Tuesday, August 16, 2011

Sum of two matrices using two dimensional array in C

Matrix is the perfect example of a two-dimensional array. It has row and column. A row represents one dimension and column represents the second dimension. For example matrix[4][5], it has 4 rows, each row consisting 5 elements i.e matrix[0] has 5 elements,    matrix[1] has 5 elements and so on. In this example, two matrices are added and the result is displayed. Addition is done with corresponding elements of individual matrix i.e. matrix1[0][0] is added with matrix2[0][0].
The complete source code and output are given here….(The code is also available on GitHub). Here are related articles about matrix operation.

  1. Multiplication of Two Matrices in C


Source Code
//Sum of two matrices using two dimensional array

#include <stdio.h>
#include <stdlib.h>

int main(){
 int matrix1[10][10], matrix2[10][10], sum[10][10], i, j, m,n,p,q;
 printf("Enter the order of first matrix: ");
 scanf("%d%d",&m,&n);
 printf("Enter the order of second matrix: ");
 scanf("%d%d",&p,&q);

 if(m!=p && n!=q){
  printf("Order of matrix did not matched!!");
  exit(0);
 }


 printf("Enter first matrix: \n");
 for(i = 0 ; i < m; i++){
  for(j = 0; j < n; j++)
   scanf("%d", &matrix1[i][j]);
 }


 printf("Enter second matrix: \n");
 for(i = 0 ; i < p; i++){
  for(j = 0; j < q; j++)
   scanf("%d", &matrix2[i][j]);
 }


 for(i = 0 ; i < m; i++){
  for(j = 0; j < n; j++)
  sum[i][j] = matrix1[i][j] + matrix2[i][j];
 }


 printf("The sum of the matrix is :\n");
 for(i = 0 ; i < m; i++){
  for(j = 0; j < n; j++){
   printf("%d", sum[i][j]);
   printf("\t");
  }
  printf("\n");
 }

 return 0;
}



matrixre>
Output

The above program allocates the fixed memory to store the matrix. The program below shows the dynamic memory allocation to allocates the memory to store the matrix.

#include <stdio.h>
#include <stdlib.h>

int main(int argc, char *argv[]) {
 int rows, columns, i, j;
 int **matrix1, **matrix2;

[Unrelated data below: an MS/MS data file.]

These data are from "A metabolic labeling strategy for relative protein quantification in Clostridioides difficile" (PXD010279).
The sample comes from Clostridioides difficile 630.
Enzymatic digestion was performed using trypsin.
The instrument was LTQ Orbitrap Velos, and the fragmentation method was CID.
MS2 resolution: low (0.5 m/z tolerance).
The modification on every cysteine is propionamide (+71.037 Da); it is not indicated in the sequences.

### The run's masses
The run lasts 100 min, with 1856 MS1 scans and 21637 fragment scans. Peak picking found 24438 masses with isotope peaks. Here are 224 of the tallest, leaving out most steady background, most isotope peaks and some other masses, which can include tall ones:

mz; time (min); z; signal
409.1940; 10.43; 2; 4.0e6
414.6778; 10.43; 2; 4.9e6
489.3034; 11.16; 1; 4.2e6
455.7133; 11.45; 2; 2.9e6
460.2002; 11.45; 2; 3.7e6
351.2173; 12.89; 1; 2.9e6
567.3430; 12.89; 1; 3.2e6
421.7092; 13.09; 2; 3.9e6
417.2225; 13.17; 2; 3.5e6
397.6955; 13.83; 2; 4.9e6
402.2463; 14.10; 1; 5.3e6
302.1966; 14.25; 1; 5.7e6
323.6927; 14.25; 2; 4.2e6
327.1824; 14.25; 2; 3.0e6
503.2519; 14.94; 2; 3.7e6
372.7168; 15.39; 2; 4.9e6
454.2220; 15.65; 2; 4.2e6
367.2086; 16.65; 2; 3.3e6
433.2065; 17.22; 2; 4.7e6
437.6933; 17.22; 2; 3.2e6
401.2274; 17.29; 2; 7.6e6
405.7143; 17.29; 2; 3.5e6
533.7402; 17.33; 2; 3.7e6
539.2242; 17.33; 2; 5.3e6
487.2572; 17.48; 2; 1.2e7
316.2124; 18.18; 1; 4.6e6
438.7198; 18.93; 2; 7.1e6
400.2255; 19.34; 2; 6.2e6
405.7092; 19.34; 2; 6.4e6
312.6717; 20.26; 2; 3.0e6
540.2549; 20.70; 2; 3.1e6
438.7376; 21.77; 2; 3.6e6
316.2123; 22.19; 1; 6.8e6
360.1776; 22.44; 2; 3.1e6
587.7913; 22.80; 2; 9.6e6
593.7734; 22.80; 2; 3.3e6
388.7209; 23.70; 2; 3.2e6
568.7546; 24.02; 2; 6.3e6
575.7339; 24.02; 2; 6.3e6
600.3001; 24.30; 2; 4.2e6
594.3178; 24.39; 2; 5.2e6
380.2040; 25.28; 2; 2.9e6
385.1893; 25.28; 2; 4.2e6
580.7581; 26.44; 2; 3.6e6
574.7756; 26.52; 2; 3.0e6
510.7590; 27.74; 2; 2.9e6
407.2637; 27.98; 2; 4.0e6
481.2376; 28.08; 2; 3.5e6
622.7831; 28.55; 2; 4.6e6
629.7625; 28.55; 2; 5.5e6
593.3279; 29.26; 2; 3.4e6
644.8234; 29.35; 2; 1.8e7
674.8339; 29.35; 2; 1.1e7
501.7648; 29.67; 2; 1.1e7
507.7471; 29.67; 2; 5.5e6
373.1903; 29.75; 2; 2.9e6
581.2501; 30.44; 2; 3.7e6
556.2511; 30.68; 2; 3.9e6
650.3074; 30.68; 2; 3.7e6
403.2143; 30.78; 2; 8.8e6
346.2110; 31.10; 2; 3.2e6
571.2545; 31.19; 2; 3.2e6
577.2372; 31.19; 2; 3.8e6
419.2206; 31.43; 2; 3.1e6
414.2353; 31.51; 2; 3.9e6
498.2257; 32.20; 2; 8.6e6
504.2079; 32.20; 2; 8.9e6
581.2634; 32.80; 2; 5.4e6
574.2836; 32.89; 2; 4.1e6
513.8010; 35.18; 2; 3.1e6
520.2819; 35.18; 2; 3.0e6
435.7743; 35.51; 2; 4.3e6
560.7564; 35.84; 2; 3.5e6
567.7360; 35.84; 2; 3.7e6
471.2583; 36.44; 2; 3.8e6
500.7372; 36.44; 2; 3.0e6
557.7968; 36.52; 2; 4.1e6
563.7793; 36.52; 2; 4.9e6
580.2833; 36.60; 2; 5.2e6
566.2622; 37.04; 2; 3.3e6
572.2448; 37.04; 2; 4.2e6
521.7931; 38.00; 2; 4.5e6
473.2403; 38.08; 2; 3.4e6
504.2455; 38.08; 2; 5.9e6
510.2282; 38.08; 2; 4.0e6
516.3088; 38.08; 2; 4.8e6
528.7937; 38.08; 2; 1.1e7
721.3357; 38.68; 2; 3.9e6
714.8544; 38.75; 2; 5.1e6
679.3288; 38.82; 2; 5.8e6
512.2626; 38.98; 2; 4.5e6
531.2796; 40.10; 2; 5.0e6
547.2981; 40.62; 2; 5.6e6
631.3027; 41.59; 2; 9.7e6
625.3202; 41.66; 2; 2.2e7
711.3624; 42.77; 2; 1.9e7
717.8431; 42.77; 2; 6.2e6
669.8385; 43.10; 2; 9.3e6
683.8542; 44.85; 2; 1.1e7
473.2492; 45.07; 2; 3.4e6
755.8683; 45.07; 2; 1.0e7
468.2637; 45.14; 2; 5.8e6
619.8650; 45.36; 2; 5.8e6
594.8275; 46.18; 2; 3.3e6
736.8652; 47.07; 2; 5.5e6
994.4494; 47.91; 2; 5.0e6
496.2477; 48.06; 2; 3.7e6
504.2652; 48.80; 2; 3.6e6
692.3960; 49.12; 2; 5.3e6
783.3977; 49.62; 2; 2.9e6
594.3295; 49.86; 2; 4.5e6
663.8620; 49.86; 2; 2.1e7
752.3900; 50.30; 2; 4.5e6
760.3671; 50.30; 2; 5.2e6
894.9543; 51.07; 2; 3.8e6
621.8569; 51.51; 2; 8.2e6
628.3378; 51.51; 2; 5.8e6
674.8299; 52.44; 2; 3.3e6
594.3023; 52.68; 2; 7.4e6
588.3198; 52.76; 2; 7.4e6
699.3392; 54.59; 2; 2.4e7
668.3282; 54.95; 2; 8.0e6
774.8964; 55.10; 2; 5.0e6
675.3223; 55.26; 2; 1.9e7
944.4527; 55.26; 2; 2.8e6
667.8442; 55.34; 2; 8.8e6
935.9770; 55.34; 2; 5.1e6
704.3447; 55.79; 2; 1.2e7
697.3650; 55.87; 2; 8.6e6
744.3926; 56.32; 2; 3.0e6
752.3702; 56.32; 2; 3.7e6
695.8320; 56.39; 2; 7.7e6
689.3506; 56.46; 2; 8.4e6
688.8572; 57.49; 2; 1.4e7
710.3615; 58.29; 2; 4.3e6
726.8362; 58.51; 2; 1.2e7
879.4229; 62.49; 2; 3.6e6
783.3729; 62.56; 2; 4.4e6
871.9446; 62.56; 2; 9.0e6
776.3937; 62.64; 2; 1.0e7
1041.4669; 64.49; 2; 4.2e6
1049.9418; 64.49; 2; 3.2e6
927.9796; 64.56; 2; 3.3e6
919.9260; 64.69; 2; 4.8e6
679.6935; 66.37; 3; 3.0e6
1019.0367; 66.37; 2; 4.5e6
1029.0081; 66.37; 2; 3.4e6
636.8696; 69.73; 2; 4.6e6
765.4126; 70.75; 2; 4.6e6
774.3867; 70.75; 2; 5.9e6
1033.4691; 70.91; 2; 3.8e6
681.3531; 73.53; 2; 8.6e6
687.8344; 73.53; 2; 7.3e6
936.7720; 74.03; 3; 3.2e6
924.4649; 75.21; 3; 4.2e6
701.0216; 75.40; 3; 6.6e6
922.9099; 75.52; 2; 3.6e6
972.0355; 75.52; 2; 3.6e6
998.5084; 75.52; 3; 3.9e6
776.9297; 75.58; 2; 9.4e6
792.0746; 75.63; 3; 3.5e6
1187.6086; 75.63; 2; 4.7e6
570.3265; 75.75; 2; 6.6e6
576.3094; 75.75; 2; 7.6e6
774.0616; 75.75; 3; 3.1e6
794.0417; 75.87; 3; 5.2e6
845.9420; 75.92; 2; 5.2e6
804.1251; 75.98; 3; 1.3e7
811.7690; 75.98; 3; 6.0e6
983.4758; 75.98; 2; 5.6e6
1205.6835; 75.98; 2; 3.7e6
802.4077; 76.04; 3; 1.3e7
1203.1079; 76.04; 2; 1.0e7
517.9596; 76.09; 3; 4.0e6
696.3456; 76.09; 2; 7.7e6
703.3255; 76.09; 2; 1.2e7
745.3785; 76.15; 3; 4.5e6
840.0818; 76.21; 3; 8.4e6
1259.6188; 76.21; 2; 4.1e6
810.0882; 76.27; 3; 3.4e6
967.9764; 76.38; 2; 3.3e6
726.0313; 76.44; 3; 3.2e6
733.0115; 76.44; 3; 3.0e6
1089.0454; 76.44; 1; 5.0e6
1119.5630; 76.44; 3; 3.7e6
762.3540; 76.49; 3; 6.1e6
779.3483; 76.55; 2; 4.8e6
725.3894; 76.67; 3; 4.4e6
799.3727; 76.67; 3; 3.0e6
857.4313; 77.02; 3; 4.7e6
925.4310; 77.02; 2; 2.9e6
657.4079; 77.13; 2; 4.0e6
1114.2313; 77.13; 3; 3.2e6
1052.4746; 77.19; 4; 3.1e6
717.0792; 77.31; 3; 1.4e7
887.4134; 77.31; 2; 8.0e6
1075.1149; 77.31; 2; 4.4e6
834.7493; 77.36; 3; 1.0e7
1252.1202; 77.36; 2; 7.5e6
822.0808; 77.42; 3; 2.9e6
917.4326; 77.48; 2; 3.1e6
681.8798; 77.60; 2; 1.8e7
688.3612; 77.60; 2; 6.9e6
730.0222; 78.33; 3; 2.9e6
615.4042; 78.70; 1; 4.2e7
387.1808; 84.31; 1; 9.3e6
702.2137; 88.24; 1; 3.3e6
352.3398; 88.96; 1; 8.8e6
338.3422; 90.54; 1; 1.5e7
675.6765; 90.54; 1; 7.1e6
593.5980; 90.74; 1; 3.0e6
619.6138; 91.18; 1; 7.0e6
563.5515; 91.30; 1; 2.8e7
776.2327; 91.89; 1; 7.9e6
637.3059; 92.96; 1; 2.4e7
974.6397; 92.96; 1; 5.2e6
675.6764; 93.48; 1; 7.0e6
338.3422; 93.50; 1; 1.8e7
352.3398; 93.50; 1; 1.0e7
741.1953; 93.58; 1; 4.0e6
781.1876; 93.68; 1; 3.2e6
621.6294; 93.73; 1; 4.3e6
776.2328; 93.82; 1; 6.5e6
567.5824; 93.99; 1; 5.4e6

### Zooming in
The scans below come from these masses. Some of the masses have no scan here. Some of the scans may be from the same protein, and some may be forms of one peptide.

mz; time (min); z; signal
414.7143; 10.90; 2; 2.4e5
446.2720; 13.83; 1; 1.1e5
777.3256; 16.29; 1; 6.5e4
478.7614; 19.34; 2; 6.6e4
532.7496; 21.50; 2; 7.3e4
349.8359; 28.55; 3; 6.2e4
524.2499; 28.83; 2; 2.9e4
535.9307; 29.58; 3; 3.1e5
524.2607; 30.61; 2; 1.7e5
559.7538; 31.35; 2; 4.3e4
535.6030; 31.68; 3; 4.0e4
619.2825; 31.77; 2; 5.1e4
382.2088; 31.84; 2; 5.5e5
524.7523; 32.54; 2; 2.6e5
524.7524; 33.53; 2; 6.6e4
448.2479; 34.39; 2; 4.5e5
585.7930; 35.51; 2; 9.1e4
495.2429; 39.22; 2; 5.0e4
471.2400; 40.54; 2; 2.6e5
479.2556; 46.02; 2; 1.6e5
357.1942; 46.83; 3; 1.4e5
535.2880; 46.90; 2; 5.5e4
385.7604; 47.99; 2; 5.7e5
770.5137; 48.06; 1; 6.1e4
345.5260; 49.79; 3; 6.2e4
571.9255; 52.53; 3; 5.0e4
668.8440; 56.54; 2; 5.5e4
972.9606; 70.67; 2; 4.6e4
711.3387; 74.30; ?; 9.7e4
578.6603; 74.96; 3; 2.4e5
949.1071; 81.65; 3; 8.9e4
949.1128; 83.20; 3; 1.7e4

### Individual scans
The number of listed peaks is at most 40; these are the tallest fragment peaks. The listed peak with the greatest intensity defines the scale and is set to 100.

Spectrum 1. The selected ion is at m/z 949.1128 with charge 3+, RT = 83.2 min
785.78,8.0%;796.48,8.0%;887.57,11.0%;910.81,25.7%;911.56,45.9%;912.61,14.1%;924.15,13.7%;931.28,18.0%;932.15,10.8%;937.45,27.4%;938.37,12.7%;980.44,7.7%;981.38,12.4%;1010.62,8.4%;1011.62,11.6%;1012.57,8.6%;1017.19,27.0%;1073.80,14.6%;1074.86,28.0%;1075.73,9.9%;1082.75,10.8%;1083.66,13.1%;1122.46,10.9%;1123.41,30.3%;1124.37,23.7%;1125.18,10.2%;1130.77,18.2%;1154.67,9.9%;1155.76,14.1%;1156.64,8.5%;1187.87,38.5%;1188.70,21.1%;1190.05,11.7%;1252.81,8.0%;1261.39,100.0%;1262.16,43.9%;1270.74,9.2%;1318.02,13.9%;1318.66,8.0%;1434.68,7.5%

if (argc != 3) {
  printf("Usage: outputfile rows columns\n");
  exit(1);
 }

 rows = atoi(argv[1]);
 columns = atoi(argv[2]);

 // allocate memory for matrices
 matrix1 = (int**) malloc (sizeof(int*) * columns);
 for (i = 0; i < columns; i++) {
  matrix1[i] = (int*) malloc(sizeof(int*) * rows);
 }

 matrix2 = (int**) malloc (sizeof(int*) * columns);
 for (i = 0; i < columns; i++) {
  matrix2[i] = (int*) malloc(sizeof(int*) * rows);
 }

 // get matrices from user
 printf("Enter the first matrix: \n");
 for(i = 0 ; i < rows; i++)
        for(j = 0; j < columns; j++)
            scanf("%d", &matrix1[i][j]);
    
    printf("Enter the second matrix: \n");
 for(i = 0 ; i < rows; i++)
        for(j = 0; j < columns; j++)
            scanf("%d", &matrix2[i][j]);

    // add two matrices
    for(i = 0 ; i < rows; i++){
        for(j = 0; j < columns; j++)
            matrix2[i][j] = matrix1[i][j] + matrix2[i][j];
    }

    // display the result
    printf("The sum of the matrix is :\n");
    for(i = 0 ; i < rows; i++){
        for(j = 0; j < columns; j++){
            printf("%d ", matrix2[i][j]);
        }
        printf("\n");
    }

    return 0;

}

6 comments:

  1. Thanks nice set of programs for beginners

    ReplyDelete
  2. nice
    it is very easy to understand.
    thank u.. sir

    ReplyDelete
  3. how can i write an algorithm for this problem ??? may i know sir

    ReplyDelete